Review of Artes Mundi 6, Cardiff

Artes Mundi 6 opened in Cardiff on 24 October at the National Museum Cardiff, Chapter and Ffotogallery, features a varied and thought provoking collection of work from nine international artists. Artes Mundi is an exhibition with a difference – both an opportunity to see bold, original art and also to study the entries in an internationally renowned competition before its closing stages when the winner is announced. A panel of independent judges will award one of the artists featured £40,000 on 22 January.

The effects of global imperalism and the ongoing struggle for human rights across the world is a key theme of this years Artes Mundi prize. One of the most memorable of the exhibitions features Omer Fast’s chilling film Continuity, which highlights the human suffering caused by war on family life. The film is displayed in a darkened room within the museum and its scenes portray a couple’s journey to collect their soldier son from the airport – however, it soon becomes clear that all is not what it seems in this depiction of grief and family mourning. Artes Mundi requires the visitor to engage directly with the exhibitions by exploring what each artist is trying to say about the state of the world we live in.

American artist Theaster Gates’ exhibition A Complicated Relationship Between Heaven and Earth focuses on the influence on society of religious beliefs and features a Malinese boli and a Masonic goat. The artist explains that he wanted to “look at the myths and complexities of belief …that linger around my notions of how I see things”. Gates is also making a statement about the hierarchical nature of society and the influence of religion on class oppression in Europe. Similarly, Sanja Ivekovic examines oppression from the point of view of women with an exhibit entitled Donkey Toys Light Box, which features stuffed toy donkeys on shelves. Many of these stuffed toys have been assigned name tags with names of famous women and socialist revolutionaries – perhaps reflecting the way in which these famous men and women can literally end up as museum exhibits whose ideas die with them.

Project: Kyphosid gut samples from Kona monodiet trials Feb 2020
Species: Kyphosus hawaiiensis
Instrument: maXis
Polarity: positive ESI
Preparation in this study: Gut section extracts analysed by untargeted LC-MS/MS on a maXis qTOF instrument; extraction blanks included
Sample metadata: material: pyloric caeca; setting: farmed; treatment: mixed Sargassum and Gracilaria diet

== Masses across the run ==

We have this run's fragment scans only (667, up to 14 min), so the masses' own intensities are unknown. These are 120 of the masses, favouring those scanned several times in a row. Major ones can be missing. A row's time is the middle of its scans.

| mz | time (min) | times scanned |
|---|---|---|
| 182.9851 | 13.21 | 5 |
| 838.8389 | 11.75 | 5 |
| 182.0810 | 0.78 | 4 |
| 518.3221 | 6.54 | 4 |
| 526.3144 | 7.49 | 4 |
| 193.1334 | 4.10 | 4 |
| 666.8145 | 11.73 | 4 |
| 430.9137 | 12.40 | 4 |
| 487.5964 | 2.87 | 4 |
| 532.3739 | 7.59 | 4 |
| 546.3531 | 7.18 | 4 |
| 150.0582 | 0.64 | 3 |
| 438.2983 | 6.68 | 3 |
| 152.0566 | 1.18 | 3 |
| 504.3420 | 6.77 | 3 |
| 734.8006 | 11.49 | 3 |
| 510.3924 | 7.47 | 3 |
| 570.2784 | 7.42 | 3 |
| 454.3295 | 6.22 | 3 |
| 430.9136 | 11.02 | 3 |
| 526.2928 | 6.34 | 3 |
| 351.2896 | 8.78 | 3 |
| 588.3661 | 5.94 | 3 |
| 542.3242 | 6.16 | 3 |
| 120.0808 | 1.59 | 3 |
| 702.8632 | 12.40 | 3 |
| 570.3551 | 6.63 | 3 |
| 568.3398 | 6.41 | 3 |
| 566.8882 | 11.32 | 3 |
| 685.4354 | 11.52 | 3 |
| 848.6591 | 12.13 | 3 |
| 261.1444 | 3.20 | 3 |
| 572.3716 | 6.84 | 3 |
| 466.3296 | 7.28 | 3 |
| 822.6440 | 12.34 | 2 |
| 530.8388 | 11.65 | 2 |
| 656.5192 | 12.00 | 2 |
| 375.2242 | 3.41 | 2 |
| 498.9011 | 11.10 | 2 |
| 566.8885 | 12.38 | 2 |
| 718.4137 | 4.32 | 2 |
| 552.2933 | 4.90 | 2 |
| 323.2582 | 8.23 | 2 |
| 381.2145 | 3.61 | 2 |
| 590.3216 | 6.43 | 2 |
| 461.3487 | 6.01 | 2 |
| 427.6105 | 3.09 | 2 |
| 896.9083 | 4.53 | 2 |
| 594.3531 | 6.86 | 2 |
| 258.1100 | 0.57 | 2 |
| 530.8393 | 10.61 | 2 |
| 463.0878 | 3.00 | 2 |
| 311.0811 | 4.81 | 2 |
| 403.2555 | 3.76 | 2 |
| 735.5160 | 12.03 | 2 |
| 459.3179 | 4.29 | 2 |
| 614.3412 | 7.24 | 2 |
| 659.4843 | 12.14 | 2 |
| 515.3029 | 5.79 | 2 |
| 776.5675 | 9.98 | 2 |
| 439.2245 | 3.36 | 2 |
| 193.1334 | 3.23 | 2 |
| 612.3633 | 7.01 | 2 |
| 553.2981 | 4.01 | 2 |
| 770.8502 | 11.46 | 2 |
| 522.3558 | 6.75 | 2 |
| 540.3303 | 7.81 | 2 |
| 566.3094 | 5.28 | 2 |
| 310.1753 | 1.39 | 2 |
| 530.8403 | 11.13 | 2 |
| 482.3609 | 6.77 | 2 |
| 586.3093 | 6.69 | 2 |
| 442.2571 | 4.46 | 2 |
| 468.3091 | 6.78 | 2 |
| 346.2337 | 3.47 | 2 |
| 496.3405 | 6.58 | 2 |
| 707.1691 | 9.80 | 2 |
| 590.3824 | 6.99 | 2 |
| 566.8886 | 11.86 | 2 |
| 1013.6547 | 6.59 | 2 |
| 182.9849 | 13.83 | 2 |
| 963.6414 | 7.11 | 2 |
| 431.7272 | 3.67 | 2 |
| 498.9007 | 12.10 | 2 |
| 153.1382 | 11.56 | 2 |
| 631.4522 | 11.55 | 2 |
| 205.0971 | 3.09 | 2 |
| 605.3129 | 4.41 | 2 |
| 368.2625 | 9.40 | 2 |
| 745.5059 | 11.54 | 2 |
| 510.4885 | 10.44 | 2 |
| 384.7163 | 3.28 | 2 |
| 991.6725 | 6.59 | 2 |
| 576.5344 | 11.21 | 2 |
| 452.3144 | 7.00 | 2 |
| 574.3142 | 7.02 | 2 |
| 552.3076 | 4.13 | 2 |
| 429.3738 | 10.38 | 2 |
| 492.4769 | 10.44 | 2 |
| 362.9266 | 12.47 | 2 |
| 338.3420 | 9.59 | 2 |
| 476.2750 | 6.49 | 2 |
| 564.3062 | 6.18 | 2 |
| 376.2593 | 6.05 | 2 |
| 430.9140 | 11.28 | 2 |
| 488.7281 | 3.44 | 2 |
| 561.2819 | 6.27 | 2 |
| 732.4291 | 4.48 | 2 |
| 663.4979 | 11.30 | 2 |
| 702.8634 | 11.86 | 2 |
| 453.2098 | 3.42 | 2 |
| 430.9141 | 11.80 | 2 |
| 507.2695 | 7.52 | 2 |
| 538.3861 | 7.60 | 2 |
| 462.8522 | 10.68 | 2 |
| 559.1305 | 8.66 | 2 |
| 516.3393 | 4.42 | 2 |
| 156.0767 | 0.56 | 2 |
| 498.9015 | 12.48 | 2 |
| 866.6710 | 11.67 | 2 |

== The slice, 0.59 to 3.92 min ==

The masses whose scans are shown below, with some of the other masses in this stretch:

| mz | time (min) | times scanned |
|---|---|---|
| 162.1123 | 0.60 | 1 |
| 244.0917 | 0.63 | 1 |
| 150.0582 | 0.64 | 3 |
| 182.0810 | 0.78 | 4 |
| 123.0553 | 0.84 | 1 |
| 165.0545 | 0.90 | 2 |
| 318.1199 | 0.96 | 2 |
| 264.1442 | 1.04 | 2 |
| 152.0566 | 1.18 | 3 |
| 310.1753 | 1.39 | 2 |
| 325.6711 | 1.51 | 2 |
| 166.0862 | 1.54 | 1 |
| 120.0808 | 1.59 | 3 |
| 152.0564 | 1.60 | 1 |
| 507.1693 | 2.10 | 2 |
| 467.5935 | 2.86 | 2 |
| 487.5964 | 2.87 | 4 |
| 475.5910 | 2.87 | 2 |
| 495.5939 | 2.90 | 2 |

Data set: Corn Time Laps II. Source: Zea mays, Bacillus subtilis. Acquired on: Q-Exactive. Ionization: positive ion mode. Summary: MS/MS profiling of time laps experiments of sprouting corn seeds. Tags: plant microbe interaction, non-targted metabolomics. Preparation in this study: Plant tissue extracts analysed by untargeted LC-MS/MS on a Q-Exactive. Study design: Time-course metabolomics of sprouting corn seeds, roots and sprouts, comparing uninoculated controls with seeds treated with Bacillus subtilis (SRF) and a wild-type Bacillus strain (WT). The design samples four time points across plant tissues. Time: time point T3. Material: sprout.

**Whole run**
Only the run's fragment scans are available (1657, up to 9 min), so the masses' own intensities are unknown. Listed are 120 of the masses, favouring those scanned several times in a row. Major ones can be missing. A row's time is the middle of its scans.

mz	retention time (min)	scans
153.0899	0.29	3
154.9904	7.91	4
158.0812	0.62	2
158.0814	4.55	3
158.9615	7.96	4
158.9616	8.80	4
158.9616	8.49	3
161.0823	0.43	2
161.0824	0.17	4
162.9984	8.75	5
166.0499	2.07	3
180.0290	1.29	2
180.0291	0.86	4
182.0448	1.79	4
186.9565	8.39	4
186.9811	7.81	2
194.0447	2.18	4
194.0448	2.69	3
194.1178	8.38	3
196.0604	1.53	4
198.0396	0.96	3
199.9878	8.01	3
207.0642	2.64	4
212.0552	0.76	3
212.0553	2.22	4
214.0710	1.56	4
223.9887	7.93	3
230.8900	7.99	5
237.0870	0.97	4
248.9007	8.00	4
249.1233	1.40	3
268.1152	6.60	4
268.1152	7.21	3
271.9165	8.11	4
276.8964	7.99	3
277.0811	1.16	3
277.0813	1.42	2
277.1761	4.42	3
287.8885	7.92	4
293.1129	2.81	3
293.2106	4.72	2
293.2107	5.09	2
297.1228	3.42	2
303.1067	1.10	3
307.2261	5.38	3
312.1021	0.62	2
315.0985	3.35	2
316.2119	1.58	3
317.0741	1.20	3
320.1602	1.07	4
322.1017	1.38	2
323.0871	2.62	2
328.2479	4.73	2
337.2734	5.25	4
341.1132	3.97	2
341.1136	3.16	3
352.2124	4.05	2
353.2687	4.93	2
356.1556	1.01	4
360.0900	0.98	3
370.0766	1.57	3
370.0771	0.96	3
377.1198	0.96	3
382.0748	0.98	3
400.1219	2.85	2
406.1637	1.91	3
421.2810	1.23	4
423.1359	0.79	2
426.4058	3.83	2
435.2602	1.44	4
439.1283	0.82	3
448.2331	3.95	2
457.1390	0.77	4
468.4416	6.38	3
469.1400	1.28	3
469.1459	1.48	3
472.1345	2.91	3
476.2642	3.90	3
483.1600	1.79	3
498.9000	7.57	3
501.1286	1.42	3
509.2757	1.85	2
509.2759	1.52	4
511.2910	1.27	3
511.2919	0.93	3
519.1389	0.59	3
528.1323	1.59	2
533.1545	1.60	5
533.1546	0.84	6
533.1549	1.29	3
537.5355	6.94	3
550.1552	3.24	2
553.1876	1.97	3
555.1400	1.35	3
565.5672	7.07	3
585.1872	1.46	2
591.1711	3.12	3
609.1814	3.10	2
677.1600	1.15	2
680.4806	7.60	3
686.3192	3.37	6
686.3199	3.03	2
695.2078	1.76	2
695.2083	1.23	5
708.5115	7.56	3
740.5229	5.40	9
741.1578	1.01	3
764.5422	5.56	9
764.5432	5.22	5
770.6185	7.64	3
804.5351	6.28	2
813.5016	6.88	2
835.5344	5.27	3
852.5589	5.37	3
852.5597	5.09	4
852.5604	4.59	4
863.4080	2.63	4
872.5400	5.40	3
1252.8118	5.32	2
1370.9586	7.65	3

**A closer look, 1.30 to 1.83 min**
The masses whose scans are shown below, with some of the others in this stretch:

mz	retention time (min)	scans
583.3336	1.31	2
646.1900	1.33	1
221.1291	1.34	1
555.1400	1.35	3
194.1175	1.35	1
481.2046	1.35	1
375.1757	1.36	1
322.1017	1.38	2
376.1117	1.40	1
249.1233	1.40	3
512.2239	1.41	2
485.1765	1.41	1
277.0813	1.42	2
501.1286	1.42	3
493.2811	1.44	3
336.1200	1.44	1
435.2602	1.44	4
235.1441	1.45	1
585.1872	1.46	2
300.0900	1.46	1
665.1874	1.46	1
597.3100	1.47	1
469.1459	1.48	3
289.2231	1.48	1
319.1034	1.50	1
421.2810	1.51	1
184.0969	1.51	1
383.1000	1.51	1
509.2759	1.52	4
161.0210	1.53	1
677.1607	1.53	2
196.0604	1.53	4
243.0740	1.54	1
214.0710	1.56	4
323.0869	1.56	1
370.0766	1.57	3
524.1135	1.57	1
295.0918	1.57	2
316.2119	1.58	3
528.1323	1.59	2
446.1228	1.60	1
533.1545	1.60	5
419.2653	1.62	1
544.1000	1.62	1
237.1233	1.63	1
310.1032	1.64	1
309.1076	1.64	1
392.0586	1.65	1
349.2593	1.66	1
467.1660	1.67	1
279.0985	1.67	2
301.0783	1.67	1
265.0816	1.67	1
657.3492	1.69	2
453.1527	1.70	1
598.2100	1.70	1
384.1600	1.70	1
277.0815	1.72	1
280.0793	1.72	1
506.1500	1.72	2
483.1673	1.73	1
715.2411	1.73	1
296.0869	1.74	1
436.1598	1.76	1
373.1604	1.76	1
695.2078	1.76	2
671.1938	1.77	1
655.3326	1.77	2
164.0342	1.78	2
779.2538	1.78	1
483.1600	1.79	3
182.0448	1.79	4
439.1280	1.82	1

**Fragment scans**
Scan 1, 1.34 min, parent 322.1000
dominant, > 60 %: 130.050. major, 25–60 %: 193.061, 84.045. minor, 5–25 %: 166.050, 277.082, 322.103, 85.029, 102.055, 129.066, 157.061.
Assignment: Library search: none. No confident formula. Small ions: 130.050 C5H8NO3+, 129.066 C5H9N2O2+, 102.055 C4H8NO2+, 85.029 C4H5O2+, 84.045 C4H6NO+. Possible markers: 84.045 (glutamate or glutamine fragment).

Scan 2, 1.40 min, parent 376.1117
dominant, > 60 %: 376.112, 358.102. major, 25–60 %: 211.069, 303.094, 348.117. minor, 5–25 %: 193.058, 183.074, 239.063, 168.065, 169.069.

The revolutionary ideas of worker’s rights are also featured in Renzo Marten’s extraordinary Episode 3 DVD, which features him talking with Congolese workers in the plantations founded by the Belgians. Marten’s has encouraged the workers to make their own sculptures out of chocolate and these rough and misshapen figures dominate the room. The workers involved had been working on chocolate plantations throughout their lives and the home made sculptures are the first time many of them have been able to experiment with art.
Experimentation is one of the key words associated with both Renata Lucas and Carlos Bunga’s exhibitons, Fulha and Agora. Both are examples of how open public space can has been radically changed using basic building materials such as plastic, wood and cardboard. Bunga’s work Agora, made solely of cardboard and tape, appears as a cardboard “tunnel” or line of pillars across the museum floor, cleverly illustrating how even the most open of spaces cab be transformed by a simple design into something very different. Fulha witnesses the installation of plywood flooring across an empty museum room, which makes us question our perception about space, design and structure.
The innovative and original art on display helps to ensure that Artes Mundi plays a key role in revitalising the world of modern art. Bold, challenging and dynamic works such as those on display at Artes Mundi 6 provide us with a blueprint for the art of the future.

Artes Mundi 6, until 22 February, National Museum of Wales, Chapter Arts Centre and Ffotogallery, Cardiff.

Bryony Lanham

1. My Labor Is My Protest, South Galleries and 9x9x9, White Cube Bermondsey 7 September – 11 November 2012. © Theaster Gates. Photo: Ben Westoby. Courtesy White Cube.